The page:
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The Biggest Mistake Made by New Authors

new-writer-creative-writing-novice-authorsby Ana Howard

Simply put, it’s all about time. Writing a publishable novel takes a great deal of work, and although I see many new authors who are willing to put in the long hours of writing, self-editing, revising and researching, all too often I see that the very same authors are too anxious to see results and don’t take the time needed to make their books the best they can be.

It starts soon after writing a first draft. Often authors finish writing their first books and feel as if they are done, while the opposite is true. Many published authors will tell you that they spend as much or more time rewriting and revising as they did when writing a first draft. Getting down the first attempt at your novel is only step one.  It must be polished to as close to perfection as possible, and this process can take months or even years. It is almost essential to take periodic breaks from the book. Only during this separation time, of at least one month and perhaps two or three, is an author able to return to the work with somewhat fresh eyes. An added benefit is that during break times away from the book, often authors come up with new ideas and/or solutions to problems that have plagued them about the piece.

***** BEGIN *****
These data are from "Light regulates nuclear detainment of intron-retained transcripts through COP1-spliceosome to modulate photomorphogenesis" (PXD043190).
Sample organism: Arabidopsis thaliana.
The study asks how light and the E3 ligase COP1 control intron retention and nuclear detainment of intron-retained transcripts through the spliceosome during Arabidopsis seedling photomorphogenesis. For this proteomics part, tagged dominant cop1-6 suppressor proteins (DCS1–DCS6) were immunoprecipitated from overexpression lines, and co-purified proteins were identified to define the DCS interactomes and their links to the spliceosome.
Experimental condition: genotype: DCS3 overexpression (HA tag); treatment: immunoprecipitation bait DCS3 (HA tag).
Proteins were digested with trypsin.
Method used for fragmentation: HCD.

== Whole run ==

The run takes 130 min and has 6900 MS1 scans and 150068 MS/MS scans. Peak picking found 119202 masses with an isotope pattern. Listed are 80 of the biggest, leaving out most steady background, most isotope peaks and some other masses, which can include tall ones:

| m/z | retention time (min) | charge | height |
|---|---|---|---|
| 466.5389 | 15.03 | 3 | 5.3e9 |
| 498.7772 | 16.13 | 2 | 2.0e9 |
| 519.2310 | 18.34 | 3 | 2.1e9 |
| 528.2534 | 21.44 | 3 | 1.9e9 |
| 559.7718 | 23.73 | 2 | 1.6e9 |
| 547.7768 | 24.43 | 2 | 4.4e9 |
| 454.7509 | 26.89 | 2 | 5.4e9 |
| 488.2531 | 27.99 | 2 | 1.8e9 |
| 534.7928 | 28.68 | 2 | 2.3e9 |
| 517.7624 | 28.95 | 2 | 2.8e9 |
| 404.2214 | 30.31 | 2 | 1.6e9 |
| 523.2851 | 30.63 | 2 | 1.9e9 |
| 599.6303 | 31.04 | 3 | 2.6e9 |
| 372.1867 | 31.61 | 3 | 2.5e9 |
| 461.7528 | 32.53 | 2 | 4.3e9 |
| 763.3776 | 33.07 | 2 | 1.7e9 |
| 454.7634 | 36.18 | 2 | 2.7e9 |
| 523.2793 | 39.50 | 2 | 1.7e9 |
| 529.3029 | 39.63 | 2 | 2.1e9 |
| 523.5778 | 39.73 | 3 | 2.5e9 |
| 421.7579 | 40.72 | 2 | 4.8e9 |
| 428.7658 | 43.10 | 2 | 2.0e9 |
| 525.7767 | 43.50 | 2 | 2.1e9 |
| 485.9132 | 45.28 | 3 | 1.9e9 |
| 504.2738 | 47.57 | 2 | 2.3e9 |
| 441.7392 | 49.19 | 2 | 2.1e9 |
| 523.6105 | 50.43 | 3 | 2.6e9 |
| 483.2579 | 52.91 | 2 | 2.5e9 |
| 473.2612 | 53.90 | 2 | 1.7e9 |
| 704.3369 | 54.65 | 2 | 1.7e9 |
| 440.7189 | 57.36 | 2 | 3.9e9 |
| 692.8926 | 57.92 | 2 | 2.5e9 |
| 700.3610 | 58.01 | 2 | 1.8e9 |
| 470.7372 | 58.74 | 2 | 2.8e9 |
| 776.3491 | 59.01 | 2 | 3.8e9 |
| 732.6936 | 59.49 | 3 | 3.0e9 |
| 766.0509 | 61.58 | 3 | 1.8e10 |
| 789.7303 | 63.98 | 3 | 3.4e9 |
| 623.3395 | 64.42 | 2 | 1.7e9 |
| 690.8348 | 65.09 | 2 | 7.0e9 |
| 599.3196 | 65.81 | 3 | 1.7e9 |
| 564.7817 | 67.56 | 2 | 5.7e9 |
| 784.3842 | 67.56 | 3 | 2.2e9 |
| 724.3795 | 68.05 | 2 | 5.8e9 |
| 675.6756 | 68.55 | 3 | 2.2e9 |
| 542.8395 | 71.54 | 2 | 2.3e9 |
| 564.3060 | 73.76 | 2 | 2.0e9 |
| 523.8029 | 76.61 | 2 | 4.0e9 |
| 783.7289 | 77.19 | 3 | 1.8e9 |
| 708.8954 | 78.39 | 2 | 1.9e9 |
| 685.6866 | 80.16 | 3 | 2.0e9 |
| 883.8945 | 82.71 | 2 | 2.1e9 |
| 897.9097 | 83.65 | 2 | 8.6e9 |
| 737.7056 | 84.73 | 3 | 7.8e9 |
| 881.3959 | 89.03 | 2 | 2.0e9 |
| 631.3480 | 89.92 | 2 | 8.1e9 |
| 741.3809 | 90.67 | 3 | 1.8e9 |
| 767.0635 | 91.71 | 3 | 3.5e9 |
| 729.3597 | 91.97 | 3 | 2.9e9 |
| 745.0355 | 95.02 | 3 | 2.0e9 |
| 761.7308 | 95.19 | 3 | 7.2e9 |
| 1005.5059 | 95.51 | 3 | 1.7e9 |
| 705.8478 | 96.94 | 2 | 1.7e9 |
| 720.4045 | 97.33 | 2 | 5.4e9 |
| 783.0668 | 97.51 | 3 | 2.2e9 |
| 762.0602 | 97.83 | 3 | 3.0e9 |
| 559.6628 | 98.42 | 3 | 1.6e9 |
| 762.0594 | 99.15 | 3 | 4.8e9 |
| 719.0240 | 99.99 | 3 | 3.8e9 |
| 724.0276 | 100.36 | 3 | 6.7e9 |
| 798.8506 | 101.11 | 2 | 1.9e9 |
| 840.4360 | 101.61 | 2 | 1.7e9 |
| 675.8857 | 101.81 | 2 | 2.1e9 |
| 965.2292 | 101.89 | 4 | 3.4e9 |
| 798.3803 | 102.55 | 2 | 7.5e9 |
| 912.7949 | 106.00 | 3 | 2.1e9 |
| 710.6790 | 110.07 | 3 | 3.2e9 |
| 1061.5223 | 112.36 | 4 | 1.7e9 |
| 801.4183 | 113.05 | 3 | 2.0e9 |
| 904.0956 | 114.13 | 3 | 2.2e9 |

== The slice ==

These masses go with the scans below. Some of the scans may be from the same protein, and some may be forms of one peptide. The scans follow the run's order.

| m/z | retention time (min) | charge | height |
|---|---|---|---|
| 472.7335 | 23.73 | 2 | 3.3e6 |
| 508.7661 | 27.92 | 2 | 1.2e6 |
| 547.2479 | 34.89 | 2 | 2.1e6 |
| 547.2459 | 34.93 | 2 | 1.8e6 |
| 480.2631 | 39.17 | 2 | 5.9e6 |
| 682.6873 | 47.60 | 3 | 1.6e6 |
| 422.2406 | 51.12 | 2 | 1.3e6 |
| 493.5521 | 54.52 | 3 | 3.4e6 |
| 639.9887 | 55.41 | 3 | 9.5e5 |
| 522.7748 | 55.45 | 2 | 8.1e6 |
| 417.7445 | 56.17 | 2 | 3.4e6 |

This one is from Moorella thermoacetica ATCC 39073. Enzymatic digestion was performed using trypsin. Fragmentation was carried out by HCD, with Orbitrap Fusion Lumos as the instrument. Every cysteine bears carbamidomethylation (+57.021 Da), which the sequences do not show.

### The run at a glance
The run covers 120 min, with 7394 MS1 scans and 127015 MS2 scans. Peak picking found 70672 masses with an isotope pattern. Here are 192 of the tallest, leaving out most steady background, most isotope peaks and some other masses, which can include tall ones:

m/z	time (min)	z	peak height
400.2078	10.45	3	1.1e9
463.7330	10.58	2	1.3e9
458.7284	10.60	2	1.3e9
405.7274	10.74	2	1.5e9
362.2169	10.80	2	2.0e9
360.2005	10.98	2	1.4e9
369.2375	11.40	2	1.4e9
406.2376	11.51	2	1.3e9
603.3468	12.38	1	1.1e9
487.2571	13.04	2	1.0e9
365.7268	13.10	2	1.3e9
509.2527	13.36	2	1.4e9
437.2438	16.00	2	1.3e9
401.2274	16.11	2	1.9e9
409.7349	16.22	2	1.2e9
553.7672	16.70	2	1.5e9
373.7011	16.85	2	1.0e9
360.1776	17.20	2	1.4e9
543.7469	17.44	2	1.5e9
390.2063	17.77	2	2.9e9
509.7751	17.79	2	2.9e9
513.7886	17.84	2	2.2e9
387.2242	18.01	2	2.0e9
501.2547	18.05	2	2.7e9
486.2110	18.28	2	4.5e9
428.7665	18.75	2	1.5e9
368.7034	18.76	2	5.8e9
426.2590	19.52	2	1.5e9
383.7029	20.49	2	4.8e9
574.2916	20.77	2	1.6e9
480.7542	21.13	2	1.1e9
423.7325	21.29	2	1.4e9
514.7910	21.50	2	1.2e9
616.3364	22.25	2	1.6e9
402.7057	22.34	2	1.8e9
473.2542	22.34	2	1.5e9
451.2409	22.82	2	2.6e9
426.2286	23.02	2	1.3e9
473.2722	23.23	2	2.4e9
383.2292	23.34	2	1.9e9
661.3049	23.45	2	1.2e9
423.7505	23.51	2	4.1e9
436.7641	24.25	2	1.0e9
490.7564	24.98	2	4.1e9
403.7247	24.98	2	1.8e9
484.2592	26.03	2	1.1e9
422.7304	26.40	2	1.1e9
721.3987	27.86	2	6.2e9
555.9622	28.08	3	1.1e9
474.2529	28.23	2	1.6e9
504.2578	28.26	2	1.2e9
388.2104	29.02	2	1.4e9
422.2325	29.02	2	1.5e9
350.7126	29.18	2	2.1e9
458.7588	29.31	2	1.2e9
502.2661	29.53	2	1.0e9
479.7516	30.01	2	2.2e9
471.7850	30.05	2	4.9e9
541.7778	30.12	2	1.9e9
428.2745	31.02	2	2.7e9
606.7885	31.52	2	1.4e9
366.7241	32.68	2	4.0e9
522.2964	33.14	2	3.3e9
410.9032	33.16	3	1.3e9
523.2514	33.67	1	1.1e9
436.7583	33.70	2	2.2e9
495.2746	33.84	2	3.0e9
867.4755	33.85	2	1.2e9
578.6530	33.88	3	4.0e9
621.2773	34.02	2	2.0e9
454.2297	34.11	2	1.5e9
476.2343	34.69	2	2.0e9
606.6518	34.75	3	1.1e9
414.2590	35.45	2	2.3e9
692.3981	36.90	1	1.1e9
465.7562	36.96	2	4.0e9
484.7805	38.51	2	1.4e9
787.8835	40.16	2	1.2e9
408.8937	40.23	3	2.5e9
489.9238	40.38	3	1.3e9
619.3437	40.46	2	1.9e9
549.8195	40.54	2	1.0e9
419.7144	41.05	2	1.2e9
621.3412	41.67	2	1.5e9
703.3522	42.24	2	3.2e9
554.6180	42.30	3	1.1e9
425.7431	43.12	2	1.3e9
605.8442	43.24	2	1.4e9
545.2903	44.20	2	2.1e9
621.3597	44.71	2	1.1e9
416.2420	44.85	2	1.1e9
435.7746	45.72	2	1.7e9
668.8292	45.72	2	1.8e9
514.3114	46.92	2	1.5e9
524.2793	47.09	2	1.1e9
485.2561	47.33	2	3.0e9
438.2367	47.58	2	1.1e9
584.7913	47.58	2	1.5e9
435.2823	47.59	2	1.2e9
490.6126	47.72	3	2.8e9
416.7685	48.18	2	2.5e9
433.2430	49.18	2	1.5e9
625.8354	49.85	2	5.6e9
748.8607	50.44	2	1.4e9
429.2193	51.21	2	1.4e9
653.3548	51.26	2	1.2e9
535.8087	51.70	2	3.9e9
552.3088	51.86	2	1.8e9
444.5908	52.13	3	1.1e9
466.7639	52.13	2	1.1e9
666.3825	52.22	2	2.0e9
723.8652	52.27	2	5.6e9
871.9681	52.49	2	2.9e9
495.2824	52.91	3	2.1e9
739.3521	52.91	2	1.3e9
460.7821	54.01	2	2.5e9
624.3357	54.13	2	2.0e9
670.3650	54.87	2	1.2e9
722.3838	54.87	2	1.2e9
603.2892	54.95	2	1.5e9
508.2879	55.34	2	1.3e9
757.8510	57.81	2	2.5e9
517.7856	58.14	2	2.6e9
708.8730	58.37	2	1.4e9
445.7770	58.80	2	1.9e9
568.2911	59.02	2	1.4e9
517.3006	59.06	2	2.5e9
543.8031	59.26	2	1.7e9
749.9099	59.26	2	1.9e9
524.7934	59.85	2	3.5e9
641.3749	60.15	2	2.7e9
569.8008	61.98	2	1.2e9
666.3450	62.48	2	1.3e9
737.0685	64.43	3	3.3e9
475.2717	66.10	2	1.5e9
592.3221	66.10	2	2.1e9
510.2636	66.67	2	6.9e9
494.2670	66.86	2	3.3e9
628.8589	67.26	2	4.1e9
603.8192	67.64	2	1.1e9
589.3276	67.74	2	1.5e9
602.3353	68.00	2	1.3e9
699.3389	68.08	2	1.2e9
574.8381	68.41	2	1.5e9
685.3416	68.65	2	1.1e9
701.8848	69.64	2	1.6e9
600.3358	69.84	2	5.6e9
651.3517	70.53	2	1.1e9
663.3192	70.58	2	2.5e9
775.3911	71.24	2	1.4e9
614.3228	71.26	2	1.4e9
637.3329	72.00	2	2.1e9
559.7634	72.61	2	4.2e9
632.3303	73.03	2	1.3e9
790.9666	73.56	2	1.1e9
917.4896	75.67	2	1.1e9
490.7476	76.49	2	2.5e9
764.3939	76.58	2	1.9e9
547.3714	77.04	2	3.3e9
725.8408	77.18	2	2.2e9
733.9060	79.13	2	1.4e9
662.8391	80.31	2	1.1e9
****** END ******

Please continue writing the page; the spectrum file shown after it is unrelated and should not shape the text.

The next time management mistake often occurs after an author receives feedback and/or an edit. Once a critique and recommendations come in about your work, take some time to let the information sink in. Many times authors dive into revisions without giving due thought to the process and proceed with only a superficial treatment of problem areas in their book. Again, this is a time to sit back and let creative juices flow and the thought process gel before pushing ahead. If you have been wise enough to seek professional help, then take the time to let that advice ferment for a while before deciding what you will do with the new information.

And finally, the process of finding an agent and/or publisher cannot be rushed, either. Do research on all agents and editors you submit to and follow submission guidelines exactly. Keep meticulous records and follow up when it is recommended. Take the necessary steps to insure that you get the best representation and the best publisher for your material.

Few people enjoy waiting and pulling back, but it is often a key to success in publication.

Ana Howard specializes in developmental editing of science fiction, historical fiction, YA and memoir.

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